GOLODRYGA: The service members were aboard an HH-60 helicopter and belong to the 101st Airborne Division. CNN national correspondent Dianne Gallagher is at Fort Campbell. Oren Liebermann is at the Pentagon for us. Dianne to you first. So, this is a tragedy for the area, for the country, what our army investigators are saying about how this happened?
DIANNE GALLAGHER, CNN NATIONAL CORRESPONDENT: So, Bianna, they are still looking into that. We have investigators from aircraft safety teams attached to Fort Rucker, Alabama that are coming to essentially look at the scene to determine not just what happened but perhaps why this crash happened. According to the deputy commander of the 101st Airborne Division, which all nine of those service members who were killed were a part of it. They say that basically there was one Blackhawk that had four service members in it, one Blackhawk that had five service members in it.
They said that the crews were trading on a flat -- on flying a multi- ship formation with night vision goggles. He also noted that the helicopters were medical evacuation variants of that Blackhawk helicopter. Said that initially there were four aircraft as a part of this training mission and that one had stopped to refuel and that the other aircraft was ahead of the two that crashed.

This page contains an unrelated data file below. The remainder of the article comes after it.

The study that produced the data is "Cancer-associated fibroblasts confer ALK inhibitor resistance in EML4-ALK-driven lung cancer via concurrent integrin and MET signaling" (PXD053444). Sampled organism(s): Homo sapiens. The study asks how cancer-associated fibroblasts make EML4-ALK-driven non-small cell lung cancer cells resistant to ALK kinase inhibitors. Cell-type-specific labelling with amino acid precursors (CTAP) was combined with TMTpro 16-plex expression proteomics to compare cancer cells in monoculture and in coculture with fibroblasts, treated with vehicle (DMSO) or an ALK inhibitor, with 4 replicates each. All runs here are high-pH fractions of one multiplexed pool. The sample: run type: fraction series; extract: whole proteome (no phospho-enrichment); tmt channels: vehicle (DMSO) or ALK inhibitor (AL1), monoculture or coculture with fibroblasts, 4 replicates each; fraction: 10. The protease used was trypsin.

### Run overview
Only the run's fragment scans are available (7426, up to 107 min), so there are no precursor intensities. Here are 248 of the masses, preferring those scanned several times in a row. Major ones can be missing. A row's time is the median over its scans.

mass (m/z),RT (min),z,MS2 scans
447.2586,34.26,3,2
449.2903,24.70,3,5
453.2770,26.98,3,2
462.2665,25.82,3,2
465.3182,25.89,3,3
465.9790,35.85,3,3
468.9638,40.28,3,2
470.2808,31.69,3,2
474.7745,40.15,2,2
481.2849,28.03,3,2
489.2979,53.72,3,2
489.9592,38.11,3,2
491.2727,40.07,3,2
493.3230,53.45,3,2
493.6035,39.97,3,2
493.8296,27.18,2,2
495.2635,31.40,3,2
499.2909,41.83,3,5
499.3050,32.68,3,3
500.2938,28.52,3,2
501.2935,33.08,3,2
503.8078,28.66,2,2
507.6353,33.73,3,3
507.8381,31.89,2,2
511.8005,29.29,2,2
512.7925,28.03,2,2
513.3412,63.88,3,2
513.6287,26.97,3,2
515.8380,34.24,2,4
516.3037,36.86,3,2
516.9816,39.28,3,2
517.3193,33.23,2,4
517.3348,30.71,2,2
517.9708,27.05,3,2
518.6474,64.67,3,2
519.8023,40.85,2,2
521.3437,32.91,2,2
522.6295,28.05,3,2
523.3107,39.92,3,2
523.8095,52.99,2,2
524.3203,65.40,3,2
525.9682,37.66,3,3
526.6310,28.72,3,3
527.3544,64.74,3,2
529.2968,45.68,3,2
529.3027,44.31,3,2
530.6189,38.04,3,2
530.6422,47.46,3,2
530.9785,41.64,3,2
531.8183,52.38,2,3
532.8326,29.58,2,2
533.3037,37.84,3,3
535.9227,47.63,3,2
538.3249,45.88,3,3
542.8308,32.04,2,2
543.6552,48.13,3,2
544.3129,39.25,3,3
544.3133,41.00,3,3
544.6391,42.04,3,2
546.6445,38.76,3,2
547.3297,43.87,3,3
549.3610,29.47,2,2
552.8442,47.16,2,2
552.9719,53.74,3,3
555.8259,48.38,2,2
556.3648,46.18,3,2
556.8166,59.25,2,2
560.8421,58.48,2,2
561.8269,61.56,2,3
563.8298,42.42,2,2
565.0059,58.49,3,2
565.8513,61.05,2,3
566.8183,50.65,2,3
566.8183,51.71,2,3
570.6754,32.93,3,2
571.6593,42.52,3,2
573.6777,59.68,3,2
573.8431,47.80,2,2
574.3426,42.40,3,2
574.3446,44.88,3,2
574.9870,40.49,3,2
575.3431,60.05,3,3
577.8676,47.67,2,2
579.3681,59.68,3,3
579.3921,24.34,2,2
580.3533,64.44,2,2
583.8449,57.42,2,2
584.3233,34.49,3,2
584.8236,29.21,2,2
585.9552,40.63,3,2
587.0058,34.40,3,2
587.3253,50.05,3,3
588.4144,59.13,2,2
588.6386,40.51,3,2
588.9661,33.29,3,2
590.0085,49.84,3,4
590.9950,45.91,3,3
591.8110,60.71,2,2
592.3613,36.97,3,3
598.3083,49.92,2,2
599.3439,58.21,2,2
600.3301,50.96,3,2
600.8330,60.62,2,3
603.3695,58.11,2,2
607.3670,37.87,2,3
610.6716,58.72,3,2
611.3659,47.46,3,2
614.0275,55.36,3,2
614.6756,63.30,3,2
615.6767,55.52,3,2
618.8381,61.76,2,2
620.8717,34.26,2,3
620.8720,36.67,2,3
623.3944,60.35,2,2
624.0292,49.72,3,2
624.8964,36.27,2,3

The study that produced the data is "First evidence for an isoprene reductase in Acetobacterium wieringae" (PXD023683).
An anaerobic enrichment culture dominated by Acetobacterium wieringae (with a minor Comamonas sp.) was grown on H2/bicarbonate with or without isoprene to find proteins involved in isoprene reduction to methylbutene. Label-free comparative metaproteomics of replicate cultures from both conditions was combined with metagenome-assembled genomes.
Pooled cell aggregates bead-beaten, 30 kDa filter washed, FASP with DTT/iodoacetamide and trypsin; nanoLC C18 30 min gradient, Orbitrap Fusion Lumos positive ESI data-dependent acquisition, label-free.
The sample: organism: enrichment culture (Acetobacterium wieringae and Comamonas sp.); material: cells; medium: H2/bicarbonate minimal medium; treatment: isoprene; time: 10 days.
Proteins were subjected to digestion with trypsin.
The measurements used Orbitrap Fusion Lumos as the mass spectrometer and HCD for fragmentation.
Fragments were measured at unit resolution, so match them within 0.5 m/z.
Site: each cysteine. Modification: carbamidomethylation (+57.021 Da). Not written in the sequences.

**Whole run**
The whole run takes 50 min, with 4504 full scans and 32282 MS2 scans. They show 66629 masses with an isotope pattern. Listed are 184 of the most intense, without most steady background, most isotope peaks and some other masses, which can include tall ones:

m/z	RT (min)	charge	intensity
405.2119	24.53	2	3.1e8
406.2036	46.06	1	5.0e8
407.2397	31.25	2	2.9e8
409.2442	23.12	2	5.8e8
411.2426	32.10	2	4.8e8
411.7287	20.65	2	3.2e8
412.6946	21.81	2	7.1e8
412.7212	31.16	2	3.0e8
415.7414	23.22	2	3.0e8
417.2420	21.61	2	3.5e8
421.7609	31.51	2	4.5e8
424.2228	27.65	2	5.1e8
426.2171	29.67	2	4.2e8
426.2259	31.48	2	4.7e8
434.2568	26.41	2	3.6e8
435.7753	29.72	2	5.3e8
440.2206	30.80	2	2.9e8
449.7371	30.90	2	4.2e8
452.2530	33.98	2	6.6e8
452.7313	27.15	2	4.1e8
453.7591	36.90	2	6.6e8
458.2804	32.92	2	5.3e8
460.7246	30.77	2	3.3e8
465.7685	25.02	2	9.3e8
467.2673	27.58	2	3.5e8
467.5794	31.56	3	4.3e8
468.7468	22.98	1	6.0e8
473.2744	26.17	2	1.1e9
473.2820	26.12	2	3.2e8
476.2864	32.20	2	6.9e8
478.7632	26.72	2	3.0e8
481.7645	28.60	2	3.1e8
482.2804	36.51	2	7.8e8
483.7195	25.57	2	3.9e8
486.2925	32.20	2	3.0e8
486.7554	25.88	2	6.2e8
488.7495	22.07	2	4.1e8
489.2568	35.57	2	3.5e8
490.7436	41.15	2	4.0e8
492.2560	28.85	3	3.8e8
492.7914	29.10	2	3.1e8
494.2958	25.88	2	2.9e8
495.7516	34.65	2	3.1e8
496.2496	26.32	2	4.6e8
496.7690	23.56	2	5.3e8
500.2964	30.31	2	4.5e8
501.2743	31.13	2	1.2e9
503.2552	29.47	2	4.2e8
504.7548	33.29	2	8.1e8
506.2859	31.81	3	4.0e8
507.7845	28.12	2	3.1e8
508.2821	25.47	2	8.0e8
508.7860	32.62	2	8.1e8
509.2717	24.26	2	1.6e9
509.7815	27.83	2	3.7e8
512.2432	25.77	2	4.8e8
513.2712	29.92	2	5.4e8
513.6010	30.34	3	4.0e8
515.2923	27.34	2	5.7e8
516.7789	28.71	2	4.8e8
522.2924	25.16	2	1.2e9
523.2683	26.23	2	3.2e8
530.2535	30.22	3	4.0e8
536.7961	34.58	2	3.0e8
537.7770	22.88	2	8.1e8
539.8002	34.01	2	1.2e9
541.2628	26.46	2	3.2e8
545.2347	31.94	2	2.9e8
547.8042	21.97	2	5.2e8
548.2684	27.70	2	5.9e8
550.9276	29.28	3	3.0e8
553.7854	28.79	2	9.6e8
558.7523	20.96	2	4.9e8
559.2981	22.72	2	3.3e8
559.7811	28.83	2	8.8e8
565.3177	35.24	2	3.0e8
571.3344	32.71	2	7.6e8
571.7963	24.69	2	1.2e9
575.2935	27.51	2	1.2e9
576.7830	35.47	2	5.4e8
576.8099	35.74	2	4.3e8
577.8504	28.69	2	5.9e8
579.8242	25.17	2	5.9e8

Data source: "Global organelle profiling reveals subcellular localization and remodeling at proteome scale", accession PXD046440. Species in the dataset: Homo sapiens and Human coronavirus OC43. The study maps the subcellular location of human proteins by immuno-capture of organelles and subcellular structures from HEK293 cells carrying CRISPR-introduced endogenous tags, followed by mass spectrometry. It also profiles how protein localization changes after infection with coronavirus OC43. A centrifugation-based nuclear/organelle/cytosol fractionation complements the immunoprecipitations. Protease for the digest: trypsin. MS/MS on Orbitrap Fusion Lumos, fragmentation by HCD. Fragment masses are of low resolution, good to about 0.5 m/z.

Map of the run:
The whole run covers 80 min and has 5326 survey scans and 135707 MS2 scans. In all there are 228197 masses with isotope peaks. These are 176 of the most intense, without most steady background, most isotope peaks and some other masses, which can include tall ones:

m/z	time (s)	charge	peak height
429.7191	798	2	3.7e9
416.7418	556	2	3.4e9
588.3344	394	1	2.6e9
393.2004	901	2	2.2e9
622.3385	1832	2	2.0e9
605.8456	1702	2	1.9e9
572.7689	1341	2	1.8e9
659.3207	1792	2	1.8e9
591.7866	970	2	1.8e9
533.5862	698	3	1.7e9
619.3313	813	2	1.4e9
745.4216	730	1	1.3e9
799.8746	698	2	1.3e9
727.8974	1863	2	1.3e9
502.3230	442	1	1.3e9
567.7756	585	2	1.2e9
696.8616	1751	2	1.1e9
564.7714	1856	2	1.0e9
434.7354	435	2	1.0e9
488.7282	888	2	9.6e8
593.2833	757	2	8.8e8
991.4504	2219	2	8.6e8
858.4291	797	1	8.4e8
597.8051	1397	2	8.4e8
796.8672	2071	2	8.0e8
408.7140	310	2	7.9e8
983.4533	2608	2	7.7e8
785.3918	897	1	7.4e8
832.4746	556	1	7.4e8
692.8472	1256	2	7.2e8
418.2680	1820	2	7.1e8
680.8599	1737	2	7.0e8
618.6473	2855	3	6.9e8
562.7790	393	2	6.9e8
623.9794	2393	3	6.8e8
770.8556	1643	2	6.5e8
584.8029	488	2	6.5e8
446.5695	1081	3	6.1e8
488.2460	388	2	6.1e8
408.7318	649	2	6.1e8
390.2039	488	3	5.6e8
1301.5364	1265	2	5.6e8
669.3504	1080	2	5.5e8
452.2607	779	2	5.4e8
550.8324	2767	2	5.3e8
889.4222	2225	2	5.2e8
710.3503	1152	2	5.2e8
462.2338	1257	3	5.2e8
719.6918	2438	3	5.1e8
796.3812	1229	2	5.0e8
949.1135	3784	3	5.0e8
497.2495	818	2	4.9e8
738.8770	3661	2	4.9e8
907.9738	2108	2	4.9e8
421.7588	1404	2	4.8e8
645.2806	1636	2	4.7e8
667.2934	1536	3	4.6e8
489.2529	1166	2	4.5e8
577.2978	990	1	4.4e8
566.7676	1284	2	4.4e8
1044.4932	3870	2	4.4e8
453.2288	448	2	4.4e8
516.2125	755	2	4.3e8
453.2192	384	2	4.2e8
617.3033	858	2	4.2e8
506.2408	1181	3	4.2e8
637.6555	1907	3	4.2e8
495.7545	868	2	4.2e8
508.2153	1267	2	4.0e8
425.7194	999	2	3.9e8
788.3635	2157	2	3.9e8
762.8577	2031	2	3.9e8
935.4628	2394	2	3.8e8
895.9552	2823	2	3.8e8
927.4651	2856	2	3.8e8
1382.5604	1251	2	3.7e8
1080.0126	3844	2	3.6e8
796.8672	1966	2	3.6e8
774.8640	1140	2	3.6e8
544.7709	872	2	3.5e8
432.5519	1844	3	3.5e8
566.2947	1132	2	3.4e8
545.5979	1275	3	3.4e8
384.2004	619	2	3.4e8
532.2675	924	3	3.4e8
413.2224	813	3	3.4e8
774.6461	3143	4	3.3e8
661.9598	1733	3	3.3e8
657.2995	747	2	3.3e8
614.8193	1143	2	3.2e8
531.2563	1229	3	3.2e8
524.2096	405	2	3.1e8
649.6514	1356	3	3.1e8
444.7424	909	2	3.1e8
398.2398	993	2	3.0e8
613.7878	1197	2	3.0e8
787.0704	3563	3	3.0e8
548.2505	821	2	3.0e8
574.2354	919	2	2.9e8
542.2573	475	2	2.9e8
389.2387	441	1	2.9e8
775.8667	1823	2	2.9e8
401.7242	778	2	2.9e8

Now, look. They say they do not know what happened. This is something that happened in air while flying, they say. But there are witnesses on scene who said they heard the crash and saw it fall. Take a listen
(BEGIN AUDIO CLIP)
UNIDENTIFIED MALE: I think that helicopters came over pretty low. And all of a sudden, it seems it got to an old house, something popped, loud, bang, and everything shut down. It's all of a sudden and so we jump from the truck and came over here. That's what we found, two helicopters. (END AUDIO CLIP)
GALLAGHER: Much like when we have an aeroplane crash, and we talk about the black box giving information to help determine maybe what happened. We are told that these helicopters have something very similar that they're going to look for computer data that can help maybe give them better evidence into what may have been happening right beforehand. I asked the deputy commander of the 101st if there was any sort of signal, was there any sort of alert given or call for help before the crash happened, he said that to their knowledge there was not. At this point, they were still working to identify all of the next of kin.